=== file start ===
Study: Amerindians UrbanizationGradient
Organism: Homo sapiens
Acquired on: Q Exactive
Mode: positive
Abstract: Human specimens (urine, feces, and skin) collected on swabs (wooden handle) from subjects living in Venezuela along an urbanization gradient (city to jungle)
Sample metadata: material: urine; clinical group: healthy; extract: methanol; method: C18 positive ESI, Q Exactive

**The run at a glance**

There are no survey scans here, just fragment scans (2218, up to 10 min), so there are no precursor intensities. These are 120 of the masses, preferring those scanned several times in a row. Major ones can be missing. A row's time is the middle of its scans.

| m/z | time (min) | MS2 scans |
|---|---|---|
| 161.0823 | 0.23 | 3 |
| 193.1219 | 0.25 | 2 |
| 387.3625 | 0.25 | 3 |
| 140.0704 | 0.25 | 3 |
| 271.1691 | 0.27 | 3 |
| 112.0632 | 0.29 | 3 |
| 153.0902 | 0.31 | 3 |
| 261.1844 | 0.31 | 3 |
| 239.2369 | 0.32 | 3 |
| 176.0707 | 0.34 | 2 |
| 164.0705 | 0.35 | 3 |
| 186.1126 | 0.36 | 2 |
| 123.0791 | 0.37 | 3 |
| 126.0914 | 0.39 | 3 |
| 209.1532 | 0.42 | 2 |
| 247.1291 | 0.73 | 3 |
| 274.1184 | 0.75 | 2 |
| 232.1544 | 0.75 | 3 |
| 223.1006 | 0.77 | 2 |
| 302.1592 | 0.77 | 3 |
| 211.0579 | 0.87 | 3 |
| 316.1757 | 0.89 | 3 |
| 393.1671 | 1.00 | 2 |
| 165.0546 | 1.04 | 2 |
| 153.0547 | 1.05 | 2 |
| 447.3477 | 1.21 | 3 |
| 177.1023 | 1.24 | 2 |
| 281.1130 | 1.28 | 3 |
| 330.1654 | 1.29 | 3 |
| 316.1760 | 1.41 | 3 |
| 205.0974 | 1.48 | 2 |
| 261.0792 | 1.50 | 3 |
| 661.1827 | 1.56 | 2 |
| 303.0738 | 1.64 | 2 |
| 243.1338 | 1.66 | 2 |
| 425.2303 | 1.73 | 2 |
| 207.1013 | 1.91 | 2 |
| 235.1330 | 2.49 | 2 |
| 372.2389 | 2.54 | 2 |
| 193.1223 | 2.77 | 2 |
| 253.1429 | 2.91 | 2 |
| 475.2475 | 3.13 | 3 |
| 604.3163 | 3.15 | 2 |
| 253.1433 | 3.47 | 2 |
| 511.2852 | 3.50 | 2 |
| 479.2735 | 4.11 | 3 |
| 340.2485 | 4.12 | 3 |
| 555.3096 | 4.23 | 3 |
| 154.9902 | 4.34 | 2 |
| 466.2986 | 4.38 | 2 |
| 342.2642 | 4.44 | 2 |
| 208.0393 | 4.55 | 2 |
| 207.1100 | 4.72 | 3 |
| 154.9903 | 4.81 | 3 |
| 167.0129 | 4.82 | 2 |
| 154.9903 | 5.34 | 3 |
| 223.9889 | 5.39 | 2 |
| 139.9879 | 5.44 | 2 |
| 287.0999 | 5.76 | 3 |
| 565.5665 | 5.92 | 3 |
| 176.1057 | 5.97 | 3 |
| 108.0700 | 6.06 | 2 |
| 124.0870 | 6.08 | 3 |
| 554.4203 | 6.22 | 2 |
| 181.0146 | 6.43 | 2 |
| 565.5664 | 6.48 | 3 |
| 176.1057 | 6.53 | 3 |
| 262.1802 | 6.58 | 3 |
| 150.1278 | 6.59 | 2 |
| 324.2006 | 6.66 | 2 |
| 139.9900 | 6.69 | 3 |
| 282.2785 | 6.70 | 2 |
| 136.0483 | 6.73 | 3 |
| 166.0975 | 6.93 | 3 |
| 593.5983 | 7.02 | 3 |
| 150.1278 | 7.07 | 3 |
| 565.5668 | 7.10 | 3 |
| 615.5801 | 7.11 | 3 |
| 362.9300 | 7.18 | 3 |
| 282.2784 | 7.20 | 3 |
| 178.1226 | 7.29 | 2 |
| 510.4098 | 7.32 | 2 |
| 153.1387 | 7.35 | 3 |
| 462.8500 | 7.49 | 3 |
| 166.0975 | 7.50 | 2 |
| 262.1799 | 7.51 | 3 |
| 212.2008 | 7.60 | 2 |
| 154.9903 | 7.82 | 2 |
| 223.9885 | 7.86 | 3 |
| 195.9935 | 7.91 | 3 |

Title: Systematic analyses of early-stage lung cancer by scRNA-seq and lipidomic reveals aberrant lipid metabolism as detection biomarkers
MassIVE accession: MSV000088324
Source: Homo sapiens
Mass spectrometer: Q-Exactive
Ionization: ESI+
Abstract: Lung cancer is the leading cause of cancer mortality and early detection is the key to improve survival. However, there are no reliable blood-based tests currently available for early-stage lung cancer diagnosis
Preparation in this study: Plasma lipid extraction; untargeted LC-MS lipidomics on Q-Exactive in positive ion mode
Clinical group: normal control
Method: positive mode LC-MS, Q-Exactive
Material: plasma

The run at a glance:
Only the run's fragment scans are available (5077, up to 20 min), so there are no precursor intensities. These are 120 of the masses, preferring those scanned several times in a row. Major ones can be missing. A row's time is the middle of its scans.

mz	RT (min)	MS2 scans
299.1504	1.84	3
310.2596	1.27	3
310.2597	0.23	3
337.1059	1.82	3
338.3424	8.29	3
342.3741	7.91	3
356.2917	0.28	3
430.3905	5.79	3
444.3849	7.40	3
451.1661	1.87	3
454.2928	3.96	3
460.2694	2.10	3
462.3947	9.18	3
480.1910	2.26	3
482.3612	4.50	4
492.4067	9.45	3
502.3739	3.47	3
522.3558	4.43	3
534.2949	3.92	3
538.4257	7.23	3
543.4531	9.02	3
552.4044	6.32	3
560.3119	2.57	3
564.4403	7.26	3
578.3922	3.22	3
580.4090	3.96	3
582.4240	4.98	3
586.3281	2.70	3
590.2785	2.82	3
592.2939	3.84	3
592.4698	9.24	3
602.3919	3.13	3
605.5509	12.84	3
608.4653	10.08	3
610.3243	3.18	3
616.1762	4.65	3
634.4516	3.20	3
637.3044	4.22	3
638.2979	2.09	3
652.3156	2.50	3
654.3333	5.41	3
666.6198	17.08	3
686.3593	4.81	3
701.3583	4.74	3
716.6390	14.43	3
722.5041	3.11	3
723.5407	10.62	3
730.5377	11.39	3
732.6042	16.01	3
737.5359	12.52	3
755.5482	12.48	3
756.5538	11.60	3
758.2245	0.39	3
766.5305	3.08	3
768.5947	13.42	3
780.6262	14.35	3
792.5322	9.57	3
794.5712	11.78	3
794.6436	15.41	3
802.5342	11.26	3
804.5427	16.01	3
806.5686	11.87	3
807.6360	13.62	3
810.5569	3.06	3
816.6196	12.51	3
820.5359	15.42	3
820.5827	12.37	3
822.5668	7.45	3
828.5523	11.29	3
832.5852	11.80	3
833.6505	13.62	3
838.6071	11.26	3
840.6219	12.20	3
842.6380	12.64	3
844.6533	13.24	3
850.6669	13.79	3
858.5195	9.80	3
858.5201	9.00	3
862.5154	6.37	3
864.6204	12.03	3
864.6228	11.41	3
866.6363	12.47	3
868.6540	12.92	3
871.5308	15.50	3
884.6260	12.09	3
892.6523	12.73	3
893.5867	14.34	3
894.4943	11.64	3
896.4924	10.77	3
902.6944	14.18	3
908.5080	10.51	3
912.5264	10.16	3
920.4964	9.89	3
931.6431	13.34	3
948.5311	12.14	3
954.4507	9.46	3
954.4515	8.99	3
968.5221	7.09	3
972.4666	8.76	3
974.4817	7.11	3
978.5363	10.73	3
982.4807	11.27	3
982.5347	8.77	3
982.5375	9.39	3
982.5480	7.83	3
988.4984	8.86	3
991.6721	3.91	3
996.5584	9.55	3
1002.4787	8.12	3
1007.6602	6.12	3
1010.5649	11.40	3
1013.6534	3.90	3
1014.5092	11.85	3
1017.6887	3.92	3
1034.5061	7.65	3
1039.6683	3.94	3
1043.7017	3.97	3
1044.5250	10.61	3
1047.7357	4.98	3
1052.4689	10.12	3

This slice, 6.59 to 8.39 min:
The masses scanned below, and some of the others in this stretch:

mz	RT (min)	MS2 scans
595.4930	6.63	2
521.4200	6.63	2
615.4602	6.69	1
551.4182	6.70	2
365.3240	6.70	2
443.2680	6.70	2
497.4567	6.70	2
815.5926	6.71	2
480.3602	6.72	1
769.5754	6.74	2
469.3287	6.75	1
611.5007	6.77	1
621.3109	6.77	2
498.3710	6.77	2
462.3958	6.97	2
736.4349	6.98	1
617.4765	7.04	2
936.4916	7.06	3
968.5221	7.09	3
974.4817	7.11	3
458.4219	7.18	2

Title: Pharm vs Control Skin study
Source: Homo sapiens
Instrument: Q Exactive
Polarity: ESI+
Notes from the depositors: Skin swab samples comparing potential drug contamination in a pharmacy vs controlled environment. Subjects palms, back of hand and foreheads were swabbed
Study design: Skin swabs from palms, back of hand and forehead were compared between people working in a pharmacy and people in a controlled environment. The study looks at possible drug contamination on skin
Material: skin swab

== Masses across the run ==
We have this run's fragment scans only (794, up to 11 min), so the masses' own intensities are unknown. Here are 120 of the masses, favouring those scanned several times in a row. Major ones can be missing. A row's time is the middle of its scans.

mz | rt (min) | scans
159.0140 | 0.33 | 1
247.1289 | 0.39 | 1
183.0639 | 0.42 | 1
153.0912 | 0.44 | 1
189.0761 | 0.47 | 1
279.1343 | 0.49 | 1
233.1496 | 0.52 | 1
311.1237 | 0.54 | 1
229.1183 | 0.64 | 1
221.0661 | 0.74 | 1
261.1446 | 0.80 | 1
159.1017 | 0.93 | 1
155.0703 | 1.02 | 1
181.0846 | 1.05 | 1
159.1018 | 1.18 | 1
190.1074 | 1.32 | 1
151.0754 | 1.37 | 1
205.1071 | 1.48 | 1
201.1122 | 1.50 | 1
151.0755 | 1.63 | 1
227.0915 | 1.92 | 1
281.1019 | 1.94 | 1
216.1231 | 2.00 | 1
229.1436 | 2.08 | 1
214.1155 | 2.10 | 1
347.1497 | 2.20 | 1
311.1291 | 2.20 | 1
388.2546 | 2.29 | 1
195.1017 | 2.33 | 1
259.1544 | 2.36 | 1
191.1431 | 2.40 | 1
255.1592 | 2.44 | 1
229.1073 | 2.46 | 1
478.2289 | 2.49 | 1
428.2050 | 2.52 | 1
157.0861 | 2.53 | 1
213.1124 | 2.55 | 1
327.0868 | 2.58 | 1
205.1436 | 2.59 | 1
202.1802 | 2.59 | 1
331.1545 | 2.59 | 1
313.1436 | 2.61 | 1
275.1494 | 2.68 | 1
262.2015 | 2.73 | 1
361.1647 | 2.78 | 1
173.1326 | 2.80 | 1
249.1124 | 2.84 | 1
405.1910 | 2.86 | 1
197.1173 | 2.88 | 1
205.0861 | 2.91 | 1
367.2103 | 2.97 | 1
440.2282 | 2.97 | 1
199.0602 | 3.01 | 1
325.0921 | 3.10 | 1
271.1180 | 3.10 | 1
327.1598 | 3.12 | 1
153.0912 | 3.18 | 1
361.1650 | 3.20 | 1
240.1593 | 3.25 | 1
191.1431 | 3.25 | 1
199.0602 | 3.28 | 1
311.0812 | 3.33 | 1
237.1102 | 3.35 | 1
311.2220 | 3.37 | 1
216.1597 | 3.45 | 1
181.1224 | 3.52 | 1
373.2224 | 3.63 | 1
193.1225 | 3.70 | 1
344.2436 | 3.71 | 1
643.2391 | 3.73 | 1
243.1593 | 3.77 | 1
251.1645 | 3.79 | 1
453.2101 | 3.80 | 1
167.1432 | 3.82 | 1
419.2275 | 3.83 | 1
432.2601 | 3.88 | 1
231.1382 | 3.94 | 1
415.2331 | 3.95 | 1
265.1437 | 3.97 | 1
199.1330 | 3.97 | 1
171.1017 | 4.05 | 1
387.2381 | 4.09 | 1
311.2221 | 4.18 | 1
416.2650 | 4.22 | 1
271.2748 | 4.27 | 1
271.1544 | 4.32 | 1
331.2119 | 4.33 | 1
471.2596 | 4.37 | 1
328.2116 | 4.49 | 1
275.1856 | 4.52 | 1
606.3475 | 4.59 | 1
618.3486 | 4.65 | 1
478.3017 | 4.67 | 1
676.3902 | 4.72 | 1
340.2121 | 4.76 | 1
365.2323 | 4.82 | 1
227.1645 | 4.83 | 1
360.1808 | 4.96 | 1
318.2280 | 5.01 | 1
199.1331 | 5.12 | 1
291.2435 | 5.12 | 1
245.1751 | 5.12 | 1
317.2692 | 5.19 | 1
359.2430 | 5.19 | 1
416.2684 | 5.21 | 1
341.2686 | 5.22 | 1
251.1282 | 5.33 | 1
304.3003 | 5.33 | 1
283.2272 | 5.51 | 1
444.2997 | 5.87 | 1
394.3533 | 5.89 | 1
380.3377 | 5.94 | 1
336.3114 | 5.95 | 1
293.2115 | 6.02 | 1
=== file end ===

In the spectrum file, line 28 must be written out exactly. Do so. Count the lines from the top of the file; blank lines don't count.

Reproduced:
| 232.1544 | 0.75 | 3 |